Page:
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Science and engineering aren’t boring - boring programs are

Nikolaas Baeckelmans, Vice President EU Affairs, ExxonMobil

Recently appointed as member of JA Europe’s Board of Directors, I am proud to represent ExxonMobil in its quest to foster a diverse workforce of highly talented individuals. ExxonMobil is a global company with more than 70,000 employees, most of them scientists and engineers as the energy sector is extremely high-tech.


ExxonMobil has partnered with JA Europe to promote Science, Technology, Engineering & Math (STEM) education across Eurasia for the last seven years through the Sci-Tech Challenge program. The collaboration has allowed us to both raise awareness of the interesting careers one may have as a science major – whilst simultaneously increasing energy literacy. Partnering with JA Europe helped us encourage students aged 15-18 to consider STEM oriented careers and skills, and to advise how these can be applied in enterprising ways in today’s world. More than 50 000 students took part in that program so far.

While I’m not an education expert, partnering with JA Europe and developing the Sci-Tech Challenge together help me convey how crucial STEM skills are in today’s world as they allow our societies to be more innovative, and thus more competitive which is  one of the aspiration of ExxonMobil. In our daily work, we aim to be at the leading edge of competition in every aspect of our business. We will consistently strive to improve efficiency and productivity through learning, sharing, and implementing best practices.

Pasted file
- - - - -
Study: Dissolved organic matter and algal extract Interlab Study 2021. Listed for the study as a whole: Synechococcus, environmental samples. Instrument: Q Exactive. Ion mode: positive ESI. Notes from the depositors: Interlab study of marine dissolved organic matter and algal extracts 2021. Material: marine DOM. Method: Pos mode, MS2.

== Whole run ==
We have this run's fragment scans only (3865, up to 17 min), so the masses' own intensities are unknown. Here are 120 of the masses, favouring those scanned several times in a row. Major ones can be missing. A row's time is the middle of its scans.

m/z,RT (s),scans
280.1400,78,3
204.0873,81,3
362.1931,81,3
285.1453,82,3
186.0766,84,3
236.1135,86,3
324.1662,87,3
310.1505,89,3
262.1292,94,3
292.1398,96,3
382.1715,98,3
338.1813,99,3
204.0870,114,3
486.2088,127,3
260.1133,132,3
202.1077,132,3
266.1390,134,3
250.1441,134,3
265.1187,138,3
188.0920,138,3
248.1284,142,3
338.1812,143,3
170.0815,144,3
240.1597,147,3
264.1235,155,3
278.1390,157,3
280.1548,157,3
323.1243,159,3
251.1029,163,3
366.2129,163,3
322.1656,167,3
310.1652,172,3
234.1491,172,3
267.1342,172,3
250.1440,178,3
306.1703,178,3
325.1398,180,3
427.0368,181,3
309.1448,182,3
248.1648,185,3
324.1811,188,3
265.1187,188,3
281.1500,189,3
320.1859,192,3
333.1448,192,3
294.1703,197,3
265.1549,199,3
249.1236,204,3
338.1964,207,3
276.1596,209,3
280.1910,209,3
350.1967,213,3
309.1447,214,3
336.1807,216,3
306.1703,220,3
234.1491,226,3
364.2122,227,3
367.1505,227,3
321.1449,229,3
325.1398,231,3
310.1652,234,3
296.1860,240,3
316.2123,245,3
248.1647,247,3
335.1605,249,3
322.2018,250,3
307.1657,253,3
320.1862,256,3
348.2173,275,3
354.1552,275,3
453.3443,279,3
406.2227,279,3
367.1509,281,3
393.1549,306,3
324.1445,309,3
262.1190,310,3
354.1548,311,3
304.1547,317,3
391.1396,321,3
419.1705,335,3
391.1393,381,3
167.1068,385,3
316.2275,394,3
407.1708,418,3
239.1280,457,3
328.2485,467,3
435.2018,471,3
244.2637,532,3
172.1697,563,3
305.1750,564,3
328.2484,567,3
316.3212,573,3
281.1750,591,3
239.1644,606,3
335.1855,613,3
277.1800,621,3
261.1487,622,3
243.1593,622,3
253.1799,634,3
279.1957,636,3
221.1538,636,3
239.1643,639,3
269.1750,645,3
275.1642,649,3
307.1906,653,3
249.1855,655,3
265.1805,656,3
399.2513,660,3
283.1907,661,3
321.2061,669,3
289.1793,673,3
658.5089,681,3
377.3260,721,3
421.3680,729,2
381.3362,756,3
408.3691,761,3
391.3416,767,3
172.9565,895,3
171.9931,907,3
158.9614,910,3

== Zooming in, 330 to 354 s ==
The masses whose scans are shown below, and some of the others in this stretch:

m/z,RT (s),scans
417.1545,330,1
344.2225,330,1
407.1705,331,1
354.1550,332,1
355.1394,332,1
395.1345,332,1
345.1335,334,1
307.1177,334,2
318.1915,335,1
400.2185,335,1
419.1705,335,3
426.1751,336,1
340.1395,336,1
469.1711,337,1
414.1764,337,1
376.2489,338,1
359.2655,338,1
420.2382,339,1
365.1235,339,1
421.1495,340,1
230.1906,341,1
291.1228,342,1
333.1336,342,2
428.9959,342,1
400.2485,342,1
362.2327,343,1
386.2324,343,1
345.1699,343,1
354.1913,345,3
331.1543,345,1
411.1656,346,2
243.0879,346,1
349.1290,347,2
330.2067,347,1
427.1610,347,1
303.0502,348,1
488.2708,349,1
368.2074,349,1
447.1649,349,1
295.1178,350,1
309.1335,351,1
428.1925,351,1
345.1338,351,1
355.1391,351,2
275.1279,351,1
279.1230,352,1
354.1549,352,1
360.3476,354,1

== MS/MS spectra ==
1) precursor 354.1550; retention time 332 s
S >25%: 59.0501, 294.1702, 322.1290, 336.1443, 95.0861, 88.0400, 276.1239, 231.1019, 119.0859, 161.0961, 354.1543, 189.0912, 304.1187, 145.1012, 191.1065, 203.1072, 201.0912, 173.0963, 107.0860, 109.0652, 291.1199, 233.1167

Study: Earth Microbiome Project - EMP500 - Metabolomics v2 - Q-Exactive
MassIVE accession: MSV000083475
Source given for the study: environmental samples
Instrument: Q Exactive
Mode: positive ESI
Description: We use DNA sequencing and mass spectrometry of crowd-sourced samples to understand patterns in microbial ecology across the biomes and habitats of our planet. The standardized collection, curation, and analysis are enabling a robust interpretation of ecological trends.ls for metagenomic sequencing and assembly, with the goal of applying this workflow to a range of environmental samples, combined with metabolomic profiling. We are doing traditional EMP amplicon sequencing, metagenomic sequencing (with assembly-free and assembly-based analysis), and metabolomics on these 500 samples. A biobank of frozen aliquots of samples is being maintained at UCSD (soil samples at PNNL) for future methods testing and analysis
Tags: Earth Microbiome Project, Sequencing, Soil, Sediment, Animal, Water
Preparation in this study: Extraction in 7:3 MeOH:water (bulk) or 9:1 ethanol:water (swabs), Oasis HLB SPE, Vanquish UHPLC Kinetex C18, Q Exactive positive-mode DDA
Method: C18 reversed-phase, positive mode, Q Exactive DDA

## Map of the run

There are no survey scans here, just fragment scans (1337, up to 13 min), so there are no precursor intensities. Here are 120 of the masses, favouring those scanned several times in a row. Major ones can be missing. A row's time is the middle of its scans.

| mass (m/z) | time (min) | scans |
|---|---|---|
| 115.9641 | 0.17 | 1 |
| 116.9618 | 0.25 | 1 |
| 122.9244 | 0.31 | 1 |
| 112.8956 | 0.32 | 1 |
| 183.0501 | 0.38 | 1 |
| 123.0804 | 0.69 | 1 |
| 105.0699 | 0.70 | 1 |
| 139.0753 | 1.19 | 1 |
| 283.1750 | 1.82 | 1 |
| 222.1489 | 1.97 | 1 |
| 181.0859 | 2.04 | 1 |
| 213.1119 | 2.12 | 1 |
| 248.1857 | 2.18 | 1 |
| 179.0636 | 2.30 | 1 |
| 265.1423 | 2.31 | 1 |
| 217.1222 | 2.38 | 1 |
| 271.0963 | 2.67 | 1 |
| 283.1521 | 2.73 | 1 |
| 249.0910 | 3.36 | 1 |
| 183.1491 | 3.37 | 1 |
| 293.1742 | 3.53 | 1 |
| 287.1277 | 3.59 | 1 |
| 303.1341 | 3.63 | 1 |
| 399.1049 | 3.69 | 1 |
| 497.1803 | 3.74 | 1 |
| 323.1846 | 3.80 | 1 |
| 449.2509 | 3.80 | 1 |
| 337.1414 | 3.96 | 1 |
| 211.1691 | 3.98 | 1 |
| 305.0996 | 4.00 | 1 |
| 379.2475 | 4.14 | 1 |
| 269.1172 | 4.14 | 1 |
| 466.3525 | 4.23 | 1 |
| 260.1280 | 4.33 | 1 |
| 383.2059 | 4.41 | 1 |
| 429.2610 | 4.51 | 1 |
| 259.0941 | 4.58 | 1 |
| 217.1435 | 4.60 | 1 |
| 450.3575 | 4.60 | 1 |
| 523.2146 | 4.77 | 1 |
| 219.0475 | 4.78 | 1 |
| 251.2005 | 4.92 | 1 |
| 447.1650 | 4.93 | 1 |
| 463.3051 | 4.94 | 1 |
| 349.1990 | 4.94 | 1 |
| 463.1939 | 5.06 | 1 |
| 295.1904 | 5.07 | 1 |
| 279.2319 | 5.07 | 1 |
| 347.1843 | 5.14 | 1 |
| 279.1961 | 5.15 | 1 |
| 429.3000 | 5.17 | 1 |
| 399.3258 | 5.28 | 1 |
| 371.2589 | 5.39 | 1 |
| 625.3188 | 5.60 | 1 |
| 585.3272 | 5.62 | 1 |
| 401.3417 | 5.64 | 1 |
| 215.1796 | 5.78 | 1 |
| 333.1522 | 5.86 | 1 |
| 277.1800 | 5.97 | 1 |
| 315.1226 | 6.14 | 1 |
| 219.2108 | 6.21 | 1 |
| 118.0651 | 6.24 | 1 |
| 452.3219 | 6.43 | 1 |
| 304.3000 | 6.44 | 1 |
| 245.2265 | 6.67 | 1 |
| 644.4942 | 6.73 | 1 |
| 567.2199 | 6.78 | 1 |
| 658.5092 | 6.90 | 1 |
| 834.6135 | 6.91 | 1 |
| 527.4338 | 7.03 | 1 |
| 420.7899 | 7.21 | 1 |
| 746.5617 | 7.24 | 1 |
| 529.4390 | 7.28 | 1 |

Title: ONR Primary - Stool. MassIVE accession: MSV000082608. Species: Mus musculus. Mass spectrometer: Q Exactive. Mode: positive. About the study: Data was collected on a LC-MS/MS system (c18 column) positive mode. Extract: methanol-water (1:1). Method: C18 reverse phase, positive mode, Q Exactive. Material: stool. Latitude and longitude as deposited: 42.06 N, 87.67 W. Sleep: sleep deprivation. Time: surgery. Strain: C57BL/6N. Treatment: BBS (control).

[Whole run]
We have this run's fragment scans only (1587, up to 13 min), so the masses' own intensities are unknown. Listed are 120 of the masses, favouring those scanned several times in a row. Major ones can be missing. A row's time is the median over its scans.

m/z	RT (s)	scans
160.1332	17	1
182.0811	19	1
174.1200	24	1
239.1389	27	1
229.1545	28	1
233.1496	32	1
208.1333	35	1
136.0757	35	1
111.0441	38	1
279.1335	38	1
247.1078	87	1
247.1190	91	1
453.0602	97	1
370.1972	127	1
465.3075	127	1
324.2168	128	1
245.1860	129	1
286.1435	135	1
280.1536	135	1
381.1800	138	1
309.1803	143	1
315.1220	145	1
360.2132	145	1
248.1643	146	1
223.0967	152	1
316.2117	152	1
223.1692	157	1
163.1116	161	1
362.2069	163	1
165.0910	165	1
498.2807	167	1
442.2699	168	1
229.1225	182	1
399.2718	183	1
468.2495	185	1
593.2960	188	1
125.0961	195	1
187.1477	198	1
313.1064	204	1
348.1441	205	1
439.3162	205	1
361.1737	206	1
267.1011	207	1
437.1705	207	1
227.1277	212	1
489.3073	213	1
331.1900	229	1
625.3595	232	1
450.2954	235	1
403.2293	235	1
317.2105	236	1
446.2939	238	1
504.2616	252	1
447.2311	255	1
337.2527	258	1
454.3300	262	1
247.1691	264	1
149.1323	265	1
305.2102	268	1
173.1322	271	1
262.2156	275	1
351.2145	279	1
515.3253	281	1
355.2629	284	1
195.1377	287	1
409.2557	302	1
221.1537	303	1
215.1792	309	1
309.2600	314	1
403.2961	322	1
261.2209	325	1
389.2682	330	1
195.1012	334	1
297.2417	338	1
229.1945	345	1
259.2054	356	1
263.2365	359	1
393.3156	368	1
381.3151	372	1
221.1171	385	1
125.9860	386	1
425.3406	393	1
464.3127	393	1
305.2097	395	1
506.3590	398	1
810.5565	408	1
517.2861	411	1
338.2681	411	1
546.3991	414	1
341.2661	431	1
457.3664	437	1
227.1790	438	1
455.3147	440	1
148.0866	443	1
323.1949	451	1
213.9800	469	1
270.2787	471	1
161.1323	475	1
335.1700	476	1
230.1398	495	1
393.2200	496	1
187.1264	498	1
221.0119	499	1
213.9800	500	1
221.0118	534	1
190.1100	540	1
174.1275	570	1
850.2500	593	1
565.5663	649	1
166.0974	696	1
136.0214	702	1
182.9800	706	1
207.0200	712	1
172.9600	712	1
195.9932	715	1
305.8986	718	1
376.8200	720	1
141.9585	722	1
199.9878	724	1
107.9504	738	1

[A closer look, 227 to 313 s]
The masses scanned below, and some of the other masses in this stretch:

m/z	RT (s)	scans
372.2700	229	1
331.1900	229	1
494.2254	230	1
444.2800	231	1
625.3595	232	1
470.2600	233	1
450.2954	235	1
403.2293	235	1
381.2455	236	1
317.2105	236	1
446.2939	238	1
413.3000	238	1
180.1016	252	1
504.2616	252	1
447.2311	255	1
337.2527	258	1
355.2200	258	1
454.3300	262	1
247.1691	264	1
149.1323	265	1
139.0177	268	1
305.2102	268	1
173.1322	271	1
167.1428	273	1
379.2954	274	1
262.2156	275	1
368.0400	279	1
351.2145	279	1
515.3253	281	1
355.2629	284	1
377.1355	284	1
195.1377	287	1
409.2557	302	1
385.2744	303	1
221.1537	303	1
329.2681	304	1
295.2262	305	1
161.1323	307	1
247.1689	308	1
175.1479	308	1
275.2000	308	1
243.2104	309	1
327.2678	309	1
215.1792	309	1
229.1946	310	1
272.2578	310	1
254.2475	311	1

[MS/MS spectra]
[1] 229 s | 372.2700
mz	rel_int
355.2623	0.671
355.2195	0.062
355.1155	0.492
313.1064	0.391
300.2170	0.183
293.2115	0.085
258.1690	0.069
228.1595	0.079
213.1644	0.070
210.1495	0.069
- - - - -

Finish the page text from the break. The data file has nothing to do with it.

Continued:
At ExxonMobil, we believe that the key to the world's energy challenges lies in technology and innovation. With this year’s Sci-Tech challenge for instance, we wanted to tap into the innovative thinking of the next generation on the topic of traffic congestion. I was impressed by the ability of these young people to come up with integrated and inventive solutions to that issue.

In order to spur entrepreneurial and innovative mindset of the generations to come, starting early is vital. By implementing hands on programs in cooperation with experts in the field, JA bridges the gap between the theory and the practice, the perception and the reality. When young people discover science can be fun, they start being more creative and confident. Increasing the numbers of STEM students is crucial but it should also go hand in hand with work readiness and entrepreneurial skills. ExxonMobil’s commitment to develop both is a promise to unleash Europe’s potential and enable innovation to transform the world

Category : Entrepreneurship, Business Volunteering, Entrepreneurship Education Posted : 20 May 2016 11:52 UTC
About the Author
Nikolaas Baeckelmans, Vice President EU Affairs, ExxonMobil

Nikolaas Baeckelmans joined Esso Benelux in 1991 as Corporate Lawyer based in The Netherlands. Subsequently, he took on assignments with increasing responsibilities in the law department, business functions and public & government affairs. He was based in Belgium, The Netherlands, Germany, Libya and Qatar. In October 2014, he was appointed Vice-President for EU Affairs. 

Mr. Baeckelmans holds a master degree in Law from the Leuven University, Belgium and a master degree in European History & Law from the Strasbourg University, France. 

He is married and has 3 daughters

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